(a) for stowing or other protective measures which are required to be undertaken by an order issued under Sub-section (3) of Section 13 or Sub-rule (2) of Rule 35 or Sub-rule (3) of Rule 40 ;
(b) for any measures which in the opinion of the Board are essential for the effective prevention of the spread of fire to or inundation by water of any coal mine from an area adjacent to it;
(c) for stowing for conservation of coal or washing coal which is required to be undertaken by an order under Rule 36 or 37 ;
(d) for the following measures voluntarily undertaken by the owner, agent or manager of the coal mine :--
(i) stowing operations in the interest of safety or conservation of coal,
(ii) any process of washing or cleaning coal which reduces its ash content and also improves its qualities, or
(iii) any other measures for safety in coal mines or for conservation of coal,
(e) for any other measures undertaken by the owner, agent or manager of a coal mine under the order of the Board to ensure conservation of coal.
(2) The Board may grant assistance to the owner of any steel work, blast furnace or coke plant for blending of coal undertaken under the orders of the Board.
(3) The Board may grant assistance to the owner, agent or manager of a coal mine which is specially handicapped by adverse factors rendering its working uneconomic but which, in the opinion of the Central Government, should be maintained in production for the purposes- of ensuring the conservation of coal. In such cases assistance shall be granted by the Board-
(i) with due regard to the circumstances of each case ;
(ii) only in respect of such adverse factors as may, from time to time, be specified by the Central Government as entitling a coal mine to receive assistance and published by the Board in the Official Gazette for general information; and
(iii) in accordance with such procedure as may be determined and not exceeding such rates as may be fixed, by the Central Government, from time to time :
Provided that the existence or otherwise of adverse factors in any coal mine, the extent to which such adverse factors render the working of the coal nine uneconomic, and the amount of assistance, if any, to be granted to the coal mine, shall be determined by the Central Government.'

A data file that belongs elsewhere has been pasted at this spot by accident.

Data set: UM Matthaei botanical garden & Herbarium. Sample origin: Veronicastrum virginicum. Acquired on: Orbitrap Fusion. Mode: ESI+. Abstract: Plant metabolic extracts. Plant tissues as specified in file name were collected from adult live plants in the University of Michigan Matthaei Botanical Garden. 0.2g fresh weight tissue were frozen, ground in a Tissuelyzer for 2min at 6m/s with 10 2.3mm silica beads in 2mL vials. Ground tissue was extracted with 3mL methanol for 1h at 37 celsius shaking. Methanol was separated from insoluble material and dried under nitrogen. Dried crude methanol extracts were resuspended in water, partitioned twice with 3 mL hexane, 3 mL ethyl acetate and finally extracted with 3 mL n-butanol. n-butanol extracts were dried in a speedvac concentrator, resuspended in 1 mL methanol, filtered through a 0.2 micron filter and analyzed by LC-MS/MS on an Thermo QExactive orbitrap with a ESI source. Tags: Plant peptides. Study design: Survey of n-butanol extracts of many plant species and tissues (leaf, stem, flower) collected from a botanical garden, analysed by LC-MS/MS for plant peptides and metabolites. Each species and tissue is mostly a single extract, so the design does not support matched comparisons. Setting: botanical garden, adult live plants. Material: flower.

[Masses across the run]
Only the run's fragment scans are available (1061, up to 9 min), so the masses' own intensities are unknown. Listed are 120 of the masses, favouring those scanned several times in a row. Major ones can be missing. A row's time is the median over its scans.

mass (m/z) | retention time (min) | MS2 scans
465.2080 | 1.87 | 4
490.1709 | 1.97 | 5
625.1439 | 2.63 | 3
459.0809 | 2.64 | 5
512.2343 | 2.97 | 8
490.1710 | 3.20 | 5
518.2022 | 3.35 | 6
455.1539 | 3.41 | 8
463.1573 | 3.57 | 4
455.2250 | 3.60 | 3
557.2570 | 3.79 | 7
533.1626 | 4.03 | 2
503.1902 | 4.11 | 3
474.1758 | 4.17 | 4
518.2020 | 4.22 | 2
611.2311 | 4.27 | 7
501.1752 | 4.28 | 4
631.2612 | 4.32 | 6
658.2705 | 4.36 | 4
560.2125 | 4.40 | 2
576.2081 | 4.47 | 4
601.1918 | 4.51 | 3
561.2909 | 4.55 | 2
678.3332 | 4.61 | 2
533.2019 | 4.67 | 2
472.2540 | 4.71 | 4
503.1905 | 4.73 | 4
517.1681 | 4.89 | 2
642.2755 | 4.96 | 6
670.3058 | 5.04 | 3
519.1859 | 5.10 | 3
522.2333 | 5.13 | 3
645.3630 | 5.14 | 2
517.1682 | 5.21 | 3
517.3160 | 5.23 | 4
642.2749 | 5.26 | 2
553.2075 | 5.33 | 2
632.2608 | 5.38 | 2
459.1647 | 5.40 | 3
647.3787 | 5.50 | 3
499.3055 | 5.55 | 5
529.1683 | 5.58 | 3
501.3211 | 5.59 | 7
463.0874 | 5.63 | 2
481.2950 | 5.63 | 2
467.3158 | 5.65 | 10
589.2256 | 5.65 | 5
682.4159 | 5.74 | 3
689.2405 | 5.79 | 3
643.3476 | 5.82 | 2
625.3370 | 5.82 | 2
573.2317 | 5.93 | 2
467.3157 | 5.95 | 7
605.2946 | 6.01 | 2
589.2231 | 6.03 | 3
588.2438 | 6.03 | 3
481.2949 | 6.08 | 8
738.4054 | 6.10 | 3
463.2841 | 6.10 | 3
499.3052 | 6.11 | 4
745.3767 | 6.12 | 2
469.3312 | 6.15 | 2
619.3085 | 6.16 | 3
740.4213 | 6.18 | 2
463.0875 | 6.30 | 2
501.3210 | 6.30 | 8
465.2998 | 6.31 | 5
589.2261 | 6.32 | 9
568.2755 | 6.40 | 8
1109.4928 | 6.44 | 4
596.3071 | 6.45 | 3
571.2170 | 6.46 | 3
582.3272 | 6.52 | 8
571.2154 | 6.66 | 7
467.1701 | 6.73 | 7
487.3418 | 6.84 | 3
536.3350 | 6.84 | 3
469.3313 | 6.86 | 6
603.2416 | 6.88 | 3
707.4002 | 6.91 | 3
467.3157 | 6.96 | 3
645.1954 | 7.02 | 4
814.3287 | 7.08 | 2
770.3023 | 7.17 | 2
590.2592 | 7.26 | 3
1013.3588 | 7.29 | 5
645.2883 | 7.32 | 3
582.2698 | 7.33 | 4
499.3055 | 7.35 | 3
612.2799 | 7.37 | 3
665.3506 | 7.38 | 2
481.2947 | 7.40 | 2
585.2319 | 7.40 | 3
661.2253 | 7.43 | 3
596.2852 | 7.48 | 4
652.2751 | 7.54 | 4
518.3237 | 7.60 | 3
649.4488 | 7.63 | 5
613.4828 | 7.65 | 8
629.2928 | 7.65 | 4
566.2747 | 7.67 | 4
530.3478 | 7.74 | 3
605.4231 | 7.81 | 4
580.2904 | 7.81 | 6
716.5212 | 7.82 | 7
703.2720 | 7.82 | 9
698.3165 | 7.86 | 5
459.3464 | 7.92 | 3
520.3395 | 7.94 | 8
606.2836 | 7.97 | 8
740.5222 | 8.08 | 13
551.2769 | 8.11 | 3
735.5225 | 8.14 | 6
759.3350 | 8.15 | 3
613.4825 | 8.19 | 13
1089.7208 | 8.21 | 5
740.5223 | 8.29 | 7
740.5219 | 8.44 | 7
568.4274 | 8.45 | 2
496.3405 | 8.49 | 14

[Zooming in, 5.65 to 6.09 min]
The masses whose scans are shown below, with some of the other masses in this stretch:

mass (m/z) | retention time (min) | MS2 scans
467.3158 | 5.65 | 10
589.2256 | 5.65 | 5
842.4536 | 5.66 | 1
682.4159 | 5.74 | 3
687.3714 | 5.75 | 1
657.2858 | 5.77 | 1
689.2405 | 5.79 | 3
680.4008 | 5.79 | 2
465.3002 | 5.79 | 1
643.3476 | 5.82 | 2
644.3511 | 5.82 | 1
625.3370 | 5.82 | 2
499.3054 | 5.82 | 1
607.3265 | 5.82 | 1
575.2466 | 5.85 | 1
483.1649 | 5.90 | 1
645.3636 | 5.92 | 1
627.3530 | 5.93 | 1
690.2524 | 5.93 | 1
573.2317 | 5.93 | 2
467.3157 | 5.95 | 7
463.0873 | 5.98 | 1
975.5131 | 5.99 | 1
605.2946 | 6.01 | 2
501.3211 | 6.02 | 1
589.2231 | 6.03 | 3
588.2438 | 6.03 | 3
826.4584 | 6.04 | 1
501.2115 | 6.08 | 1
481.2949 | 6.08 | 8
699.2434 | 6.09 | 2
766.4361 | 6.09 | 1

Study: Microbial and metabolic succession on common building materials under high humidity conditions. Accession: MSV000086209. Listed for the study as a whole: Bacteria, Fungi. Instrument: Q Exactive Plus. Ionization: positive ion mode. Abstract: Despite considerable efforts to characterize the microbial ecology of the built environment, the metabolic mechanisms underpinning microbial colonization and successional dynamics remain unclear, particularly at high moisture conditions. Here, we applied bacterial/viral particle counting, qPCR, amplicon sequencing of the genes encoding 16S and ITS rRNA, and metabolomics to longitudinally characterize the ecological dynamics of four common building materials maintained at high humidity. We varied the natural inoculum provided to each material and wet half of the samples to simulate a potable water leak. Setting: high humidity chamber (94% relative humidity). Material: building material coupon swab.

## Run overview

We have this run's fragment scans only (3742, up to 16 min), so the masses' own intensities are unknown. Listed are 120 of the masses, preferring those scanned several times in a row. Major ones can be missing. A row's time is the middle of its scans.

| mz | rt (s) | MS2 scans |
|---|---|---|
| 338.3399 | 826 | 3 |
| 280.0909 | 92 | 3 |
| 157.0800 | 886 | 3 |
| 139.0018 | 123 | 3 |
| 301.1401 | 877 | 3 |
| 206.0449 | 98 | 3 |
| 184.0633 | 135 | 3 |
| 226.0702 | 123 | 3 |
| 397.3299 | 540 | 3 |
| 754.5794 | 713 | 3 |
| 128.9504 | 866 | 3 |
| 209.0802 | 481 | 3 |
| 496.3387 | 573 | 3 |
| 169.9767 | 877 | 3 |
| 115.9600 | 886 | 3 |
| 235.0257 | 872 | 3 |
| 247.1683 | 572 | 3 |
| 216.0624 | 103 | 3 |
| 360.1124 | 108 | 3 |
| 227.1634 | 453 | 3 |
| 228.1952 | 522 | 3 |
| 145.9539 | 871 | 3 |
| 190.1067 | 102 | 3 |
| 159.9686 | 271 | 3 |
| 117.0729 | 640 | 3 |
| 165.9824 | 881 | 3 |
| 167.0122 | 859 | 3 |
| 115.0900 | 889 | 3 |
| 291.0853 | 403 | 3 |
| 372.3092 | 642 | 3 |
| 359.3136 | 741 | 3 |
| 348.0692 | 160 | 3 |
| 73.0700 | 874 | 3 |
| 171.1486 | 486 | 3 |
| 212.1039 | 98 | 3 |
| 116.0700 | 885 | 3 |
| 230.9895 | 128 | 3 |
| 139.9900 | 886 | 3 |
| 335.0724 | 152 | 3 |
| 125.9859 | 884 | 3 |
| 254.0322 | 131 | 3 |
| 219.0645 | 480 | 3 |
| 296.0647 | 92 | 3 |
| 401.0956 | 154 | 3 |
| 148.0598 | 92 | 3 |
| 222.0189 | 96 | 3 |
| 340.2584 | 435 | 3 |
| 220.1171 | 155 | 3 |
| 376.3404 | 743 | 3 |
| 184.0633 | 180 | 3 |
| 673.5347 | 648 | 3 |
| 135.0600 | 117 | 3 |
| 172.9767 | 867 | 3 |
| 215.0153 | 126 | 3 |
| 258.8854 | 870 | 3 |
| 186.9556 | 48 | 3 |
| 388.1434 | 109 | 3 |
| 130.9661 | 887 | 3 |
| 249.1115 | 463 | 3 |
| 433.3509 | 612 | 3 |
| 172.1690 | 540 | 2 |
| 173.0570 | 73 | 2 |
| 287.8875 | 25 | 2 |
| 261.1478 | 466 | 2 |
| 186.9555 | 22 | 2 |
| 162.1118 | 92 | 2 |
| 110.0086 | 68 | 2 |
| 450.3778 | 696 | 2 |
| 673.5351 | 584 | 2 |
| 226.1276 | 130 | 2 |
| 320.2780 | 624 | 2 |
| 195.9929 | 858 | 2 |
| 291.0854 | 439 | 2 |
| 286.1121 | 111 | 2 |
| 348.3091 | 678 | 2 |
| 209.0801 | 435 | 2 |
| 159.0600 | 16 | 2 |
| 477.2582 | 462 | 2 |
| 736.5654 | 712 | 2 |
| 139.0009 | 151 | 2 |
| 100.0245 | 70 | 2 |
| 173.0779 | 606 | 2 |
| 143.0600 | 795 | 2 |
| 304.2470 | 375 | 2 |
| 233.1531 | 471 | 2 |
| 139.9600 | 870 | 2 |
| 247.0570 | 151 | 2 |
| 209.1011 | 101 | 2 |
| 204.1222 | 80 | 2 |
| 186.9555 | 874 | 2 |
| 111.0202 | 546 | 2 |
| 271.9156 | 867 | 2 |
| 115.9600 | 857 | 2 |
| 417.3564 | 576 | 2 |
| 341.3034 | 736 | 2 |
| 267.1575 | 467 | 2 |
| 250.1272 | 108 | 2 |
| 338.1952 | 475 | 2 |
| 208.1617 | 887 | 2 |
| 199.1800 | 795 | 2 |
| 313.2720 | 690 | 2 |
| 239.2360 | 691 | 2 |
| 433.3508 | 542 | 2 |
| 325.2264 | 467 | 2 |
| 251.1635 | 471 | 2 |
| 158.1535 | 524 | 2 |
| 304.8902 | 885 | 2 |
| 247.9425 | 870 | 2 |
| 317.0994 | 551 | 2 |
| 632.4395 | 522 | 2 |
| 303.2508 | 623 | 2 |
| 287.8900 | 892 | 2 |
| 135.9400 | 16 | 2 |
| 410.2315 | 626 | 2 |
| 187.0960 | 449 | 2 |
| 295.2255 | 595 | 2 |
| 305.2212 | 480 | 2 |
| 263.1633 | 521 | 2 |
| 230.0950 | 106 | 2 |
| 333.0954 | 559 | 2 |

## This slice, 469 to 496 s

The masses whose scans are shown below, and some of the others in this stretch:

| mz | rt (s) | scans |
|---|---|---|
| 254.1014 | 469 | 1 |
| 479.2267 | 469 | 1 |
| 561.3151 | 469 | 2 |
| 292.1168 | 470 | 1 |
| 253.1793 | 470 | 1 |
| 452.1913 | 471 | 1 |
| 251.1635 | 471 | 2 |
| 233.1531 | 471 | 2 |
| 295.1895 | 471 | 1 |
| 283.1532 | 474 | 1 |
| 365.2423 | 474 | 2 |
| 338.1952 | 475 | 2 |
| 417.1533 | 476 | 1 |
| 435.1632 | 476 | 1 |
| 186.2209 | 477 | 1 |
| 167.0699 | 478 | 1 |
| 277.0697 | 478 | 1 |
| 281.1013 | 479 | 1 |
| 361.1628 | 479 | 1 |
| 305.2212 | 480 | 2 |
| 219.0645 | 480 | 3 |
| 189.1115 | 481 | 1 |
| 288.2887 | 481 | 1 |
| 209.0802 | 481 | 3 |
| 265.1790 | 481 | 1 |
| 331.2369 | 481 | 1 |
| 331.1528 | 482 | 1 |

'52. Form of assistance.--The Board may grant assistance from the fund, at its discretion, in each case in one or more of the following ways :
(i) by the grant of stowing materials ;
(ii) by the loan of stowing plant or such other plant as the Board may decide ;
(iii) by making monetary grants ;
(iv) by the grant of loan for meeting either wholly or in part expenses of the purchase and installation of stowing plant in coal mines, blending plant or washing plant or any other plant for the beneficiation of coal.'
'54. Conditions attaching to the grant of the assistance.--Before granting assistance under these rules, the Board shall specify the conditions to be fulfilled by the owner, agent or manager of the mine to whom assistance is proposed to be granted, and secure the acceptance in writing, by such owner, agent or manager of the mine, of such conditions.'
6. On the strength of the above provisions of the above Act and the Rules, it is contended that the purpose for which the money belonging to the Coal Board can be utilised and assistance granted to a recipient must be connected with the object of stowing and other safety operations and conservation of coal mines. The Coal Board is not free to grant any assistance to any party for any purpose which is not connected with the above objects. Similarly, the allottee of the grant is not free to spend the money for any purpose other than those connected with the above objects. My particular attention was drawn to Rule 54 of the Rules which provides that the Board shall specify the conditions to be fulfilled by the owner, agent or manager of the mine to whom assistance is granted and shall secure the acceptance in writing from such person of such conditions.